Debuging Is My Pleasure

About a month ago I decided the time had come to find out why, when I attempted to blank a cd in my cd rewriter, cdrecord (the program I was using to do this) hung – and then could not be killed off because the operating system thought it had outstanding I/O in progress.

This meant getting down to a copy of linux source code, building a system with some debug statements in it and finding out what was going on.

It was a hard three weeks, but I have eventually proved that there was a hardware problem with my drive. I must say, it was one of the most satisfying activities I have undertaken recently.

It reminded me of my time at college, when I would spend my evenings in the bar at the local halls of residence with a dump from the latest run of my program (this was the late ’60s so interactive debugging was not possible) and use the information in it to figure out what was wrong

Although I have been fascinated by computers since I was 11, and knew that I would have a career in them, it was not until much later that I realised that it was this aspect of computing which was my pleasure. In my early career building bespoke systems for customers was the norm, and I was in several projects where a team of us would do just that. Coding for me was a chore to get through to get the basics of a system in place. Module testing the code to ensure it worked as it should was much better, but when we got to final integration, then I really shone. I was always the one who had an almost instinctive feeling of where a bug lay (even if it was not my code) and was regularly asked by my colleagues for advice. But my most enjoyable moments were when tackling really difficult problems.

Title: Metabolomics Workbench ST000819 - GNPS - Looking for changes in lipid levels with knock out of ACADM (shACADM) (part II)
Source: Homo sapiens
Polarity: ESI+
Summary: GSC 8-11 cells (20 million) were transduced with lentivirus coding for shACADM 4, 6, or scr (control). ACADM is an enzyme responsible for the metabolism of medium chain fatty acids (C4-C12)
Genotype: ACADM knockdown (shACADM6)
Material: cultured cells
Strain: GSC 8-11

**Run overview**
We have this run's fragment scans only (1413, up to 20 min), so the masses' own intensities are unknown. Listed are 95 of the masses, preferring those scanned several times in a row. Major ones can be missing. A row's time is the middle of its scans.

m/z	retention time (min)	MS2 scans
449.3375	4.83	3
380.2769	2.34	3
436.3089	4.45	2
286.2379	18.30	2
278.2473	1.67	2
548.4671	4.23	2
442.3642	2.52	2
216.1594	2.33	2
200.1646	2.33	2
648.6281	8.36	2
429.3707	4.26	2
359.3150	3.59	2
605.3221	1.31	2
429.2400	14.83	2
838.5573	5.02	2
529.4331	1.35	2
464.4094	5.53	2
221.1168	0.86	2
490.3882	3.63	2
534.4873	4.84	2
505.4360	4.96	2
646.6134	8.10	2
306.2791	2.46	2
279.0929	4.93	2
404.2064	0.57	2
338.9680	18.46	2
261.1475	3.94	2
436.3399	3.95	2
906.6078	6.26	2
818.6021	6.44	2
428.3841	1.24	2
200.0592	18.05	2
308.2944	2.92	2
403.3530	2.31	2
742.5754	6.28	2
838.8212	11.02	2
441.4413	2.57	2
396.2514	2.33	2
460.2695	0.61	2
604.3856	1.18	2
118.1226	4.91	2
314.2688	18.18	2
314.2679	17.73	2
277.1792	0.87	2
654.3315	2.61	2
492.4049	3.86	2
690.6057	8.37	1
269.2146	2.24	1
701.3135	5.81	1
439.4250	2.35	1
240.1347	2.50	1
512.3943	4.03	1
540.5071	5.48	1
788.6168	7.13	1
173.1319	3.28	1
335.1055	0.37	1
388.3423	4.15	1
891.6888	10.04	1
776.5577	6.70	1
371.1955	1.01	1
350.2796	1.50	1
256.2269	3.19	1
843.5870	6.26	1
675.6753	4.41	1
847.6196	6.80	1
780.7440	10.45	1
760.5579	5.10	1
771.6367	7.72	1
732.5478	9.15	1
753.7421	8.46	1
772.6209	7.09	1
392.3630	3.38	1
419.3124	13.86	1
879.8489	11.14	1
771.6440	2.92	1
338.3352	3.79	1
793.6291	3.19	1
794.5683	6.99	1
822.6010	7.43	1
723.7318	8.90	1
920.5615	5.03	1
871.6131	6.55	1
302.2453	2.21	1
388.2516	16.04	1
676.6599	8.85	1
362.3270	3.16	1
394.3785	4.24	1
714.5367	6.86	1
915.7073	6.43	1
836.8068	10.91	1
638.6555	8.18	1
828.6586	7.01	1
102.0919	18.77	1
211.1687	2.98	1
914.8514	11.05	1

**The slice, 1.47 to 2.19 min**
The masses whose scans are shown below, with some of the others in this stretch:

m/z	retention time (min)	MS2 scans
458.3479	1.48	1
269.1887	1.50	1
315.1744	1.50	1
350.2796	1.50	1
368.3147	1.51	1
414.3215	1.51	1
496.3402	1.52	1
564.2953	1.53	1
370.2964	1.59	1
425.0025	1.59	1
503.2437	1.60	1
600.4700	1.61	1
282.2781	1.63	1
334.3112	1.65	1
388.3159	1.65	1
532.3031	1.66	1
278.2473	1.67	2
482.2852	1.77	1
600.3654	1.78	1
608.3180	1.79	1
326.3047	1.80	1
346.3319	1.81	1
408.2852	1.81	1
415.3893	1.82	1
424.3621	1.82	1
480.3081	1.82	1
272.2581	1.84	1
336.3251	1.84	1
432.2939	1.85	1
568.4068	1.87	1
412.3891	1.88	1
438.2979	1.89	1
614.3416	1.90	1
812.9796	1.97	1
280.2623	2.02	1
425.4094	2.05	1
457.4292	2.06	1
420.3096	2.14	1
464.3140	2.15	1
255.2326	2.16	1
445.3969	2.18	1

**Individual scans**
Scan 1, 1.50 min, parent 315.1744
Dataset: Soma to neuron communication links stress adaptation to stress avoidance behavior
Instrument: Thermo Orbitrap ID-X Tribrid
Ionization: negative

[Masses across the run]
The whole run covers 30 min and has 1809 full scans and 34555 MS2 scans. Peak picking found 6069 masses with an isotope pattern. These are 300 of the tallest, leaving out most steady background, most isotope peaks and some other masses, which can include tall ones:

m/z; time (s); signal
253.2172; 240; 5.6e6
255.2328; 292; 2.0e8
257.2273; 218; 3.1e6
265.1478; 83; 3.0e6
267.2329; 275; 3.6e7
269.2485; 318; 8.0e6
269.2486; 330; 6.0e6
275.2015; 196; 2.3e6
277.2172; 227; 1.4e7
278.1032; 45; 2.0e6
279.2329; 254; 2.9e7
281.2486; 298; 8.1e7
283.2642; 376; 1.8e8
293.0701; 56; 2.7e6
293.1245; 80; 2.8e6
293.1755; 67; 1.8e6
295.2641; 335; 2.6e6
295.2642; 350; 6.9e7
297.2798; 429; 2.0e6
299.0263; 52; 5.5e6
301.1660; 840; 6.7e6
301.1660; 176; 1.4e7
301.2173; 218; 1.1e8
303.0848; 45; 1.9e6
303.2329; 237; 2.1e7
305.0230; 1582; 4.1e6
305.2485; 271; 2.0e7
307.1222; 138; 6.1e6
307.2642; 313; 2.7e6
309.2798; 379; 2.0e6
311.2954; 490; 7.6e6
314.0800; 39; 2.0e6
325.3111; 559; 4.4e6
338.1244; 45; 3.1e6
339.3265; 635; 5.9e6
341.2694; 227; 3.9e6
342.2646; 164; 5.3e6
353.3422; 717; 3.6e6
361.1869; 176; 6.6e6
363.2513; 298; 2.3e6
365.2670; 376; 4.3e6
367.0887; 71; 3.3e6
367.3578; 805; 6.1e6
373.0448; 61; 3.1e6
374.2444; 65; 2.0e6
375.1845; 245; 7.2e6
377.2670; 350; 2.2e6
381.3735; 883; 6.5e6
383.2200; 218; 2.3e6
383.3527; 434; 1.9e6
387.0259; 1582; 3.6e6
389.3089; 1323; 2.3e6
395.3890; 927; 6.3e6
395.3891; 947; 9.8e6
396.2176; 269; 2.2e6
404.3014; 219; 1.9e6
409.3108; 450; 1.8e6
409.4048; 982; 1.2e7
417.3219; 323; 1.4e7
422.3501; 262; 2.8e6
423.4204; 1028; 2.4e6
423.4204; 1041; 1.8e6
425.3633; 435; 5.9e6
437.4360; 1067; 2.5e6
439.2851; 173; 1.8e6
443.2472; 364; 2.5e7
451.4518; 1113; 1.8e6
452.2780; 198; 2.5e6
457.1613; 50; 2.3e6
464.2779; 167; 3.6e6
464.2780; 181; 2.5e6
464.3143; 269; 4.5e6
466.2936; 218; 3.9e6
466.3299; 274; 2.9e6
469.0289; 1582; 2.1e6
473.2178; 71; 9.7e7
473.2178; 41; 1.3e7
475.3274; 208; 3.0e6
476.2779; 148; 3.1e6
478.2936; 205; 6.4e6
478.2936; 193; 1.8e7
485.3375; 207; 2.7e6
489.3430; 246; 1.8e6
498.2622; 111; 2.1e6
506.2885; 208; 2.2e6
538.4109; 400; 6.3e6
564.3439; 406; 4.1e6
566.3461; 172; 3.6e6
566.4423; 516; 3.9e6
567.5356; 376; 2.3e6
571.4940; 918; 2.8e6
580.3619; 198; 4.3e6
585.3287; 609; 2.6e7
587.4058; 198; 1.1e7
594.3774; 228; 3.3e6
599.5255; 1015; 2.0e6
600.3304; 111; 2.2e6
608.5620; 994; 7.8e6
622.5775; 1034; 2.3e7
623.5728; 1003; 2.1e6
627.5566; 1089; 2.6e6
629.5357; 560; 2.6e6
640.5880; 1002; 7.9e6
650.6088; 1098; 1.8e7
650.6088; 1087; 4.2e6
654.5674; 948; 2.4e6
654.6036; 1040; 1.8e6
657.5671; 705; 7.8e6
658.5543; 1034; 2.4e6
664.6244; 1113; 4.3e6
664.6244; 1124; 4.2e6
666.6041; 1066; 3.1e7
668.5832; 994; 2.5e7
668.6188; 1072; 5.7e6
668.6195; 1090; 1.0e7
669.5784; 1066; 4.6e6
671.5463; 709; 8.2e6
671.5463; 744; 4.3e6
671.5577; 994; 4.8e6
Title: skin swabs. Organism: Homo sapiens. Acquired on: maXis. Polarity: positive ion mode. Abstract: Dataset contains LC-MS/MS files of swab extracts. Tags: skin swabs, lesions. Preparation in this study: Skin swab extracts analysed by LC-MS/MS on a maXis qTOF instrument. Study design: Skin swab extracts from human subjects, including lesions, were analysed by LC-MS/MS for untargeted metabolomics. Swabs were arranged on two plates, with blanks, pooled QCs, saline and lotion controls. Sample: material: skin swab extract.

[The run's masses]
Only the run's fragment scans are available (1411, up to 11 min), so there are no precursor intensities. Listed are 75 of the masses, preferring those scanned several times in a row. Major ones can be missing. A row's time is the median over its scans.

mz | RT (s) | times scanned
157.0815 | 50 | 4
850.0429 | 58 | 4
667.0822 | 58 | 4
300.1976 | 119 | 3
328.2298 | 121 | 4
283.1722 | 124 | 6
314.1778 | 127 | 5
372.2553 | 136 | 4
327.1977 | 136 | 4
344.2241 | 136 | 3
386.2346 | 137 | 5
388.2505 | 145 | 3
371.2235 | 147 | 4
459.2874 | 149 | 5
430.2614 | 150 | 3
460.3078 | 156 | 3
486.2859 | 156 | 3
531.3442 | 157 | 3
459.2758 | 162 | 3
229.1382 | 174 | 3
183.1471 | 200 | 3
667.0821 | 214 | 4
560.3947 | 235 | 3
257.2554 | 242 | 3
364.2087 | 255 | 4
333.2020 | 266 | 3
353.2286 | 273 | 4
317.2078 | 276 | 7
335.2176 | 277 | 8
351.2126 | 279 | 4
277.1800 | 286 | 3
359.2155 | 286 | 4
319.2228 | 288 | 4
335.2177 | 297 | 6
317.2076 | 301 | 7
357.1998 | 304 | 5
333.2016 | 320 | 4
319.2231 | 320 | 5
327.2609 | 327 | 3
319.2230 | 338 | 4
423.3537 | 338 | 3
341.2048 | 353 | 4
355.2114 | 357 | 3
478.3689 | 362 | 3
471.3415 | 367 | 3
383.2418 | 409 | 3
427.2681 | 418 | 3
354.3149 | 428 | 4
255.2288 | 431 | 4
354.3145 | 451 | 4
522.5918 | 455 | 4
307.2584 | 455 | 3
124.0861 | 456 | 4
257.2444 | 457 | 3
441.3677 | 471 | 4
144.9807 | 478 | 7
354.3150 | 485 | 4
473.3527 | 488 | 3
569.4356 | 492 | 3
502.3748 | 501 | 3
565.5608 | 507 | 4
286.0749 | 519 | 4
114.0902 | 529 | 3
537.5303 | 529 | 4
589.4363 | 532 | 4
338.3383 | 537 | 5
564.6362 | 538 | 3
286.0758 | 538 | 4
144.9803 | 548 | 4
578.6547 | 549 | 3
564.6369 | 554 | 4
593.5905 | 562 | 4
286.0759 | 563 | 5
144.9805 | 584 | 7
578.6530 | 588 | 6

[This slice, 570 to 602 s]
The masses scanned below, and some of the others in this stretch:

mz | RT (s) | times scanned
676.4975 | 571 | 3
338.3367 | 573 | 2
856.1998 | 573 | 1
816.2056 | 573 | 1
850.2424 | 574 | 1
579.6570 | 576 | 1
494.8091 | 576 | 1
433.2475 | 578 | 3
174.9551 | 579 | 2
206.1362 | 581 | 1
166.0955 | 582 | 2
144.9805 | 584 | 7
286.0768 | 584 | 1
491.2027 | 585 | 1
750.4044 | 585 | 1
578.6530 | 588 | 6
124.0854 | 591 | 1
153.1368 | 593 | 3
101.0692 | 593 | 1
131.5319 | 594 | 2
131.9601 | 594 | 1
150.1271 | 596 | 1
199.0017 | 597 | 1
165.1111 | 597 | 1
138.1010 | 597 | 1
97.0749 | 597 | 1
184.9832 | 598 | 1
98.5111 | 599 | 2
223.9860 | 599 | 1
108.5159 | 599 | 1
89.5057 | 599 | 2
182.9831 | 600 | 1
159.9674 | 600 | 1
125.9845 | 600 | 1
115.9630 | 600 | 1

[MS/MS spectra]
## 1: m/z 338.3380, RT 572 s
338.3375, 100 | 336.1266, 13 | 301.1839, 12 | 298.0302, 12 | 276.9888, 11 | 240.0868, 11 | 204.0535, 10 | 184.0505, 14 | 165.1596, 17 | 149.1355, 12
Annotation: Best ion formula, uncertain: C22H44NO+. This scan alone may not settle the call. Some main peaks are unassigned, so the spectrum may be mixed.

One such project was when microprocessors where first available. Our customer had some strange paper tape readers (made by Plessey) which would communicate their eight bit characters in a twelve bit code If an error was detected by the receiver, a signal via the modem carrier back would cause the paper tape reader to stop, back up 30 characters and restart (ignoring the 59 characters whilst the reader returned to the character in error).

Our job was to write a communications concentrator to receive multiple simulatenous tranmissions from these concentrators and convert to a protocol to talk to a mainframe (an ICL 2900). We used a minicomputer as the main controller, with special purpose microprocessor cards to handle the paper tape reader protocol. These processors had a count down timer that was set to go off in the middle of each bit (so the state of the bit could be read) and another interrupt on each state change on the data line (so we could synchronise from the bit edge).

Everything was working, except that every 20 minutes the paper tape reader would go into a loop continuously recyling back and forth its 60 character error correction. It took me two weeks of digging to find a 1 in a million problem (one bit in a million was every 20 minutes). In the end I discovered that the middle of the bit interrupt and the edge interrrupt were happening within 20 microseconds of each other (presumably because of noise on the line) and there was a small window were interrupts were enabled whilst in an interrupt service routine causing havoc.

I got a real buzz when a small correction to prevent this meant that every thing just worked. But despite the fact that each day had meant a two hour commute on the train to the clients site, and the long hours I had also really enjoyed that period of intense detective work.

So I appear to have different motivations than most people in the open source world. Debugging is my pleasure.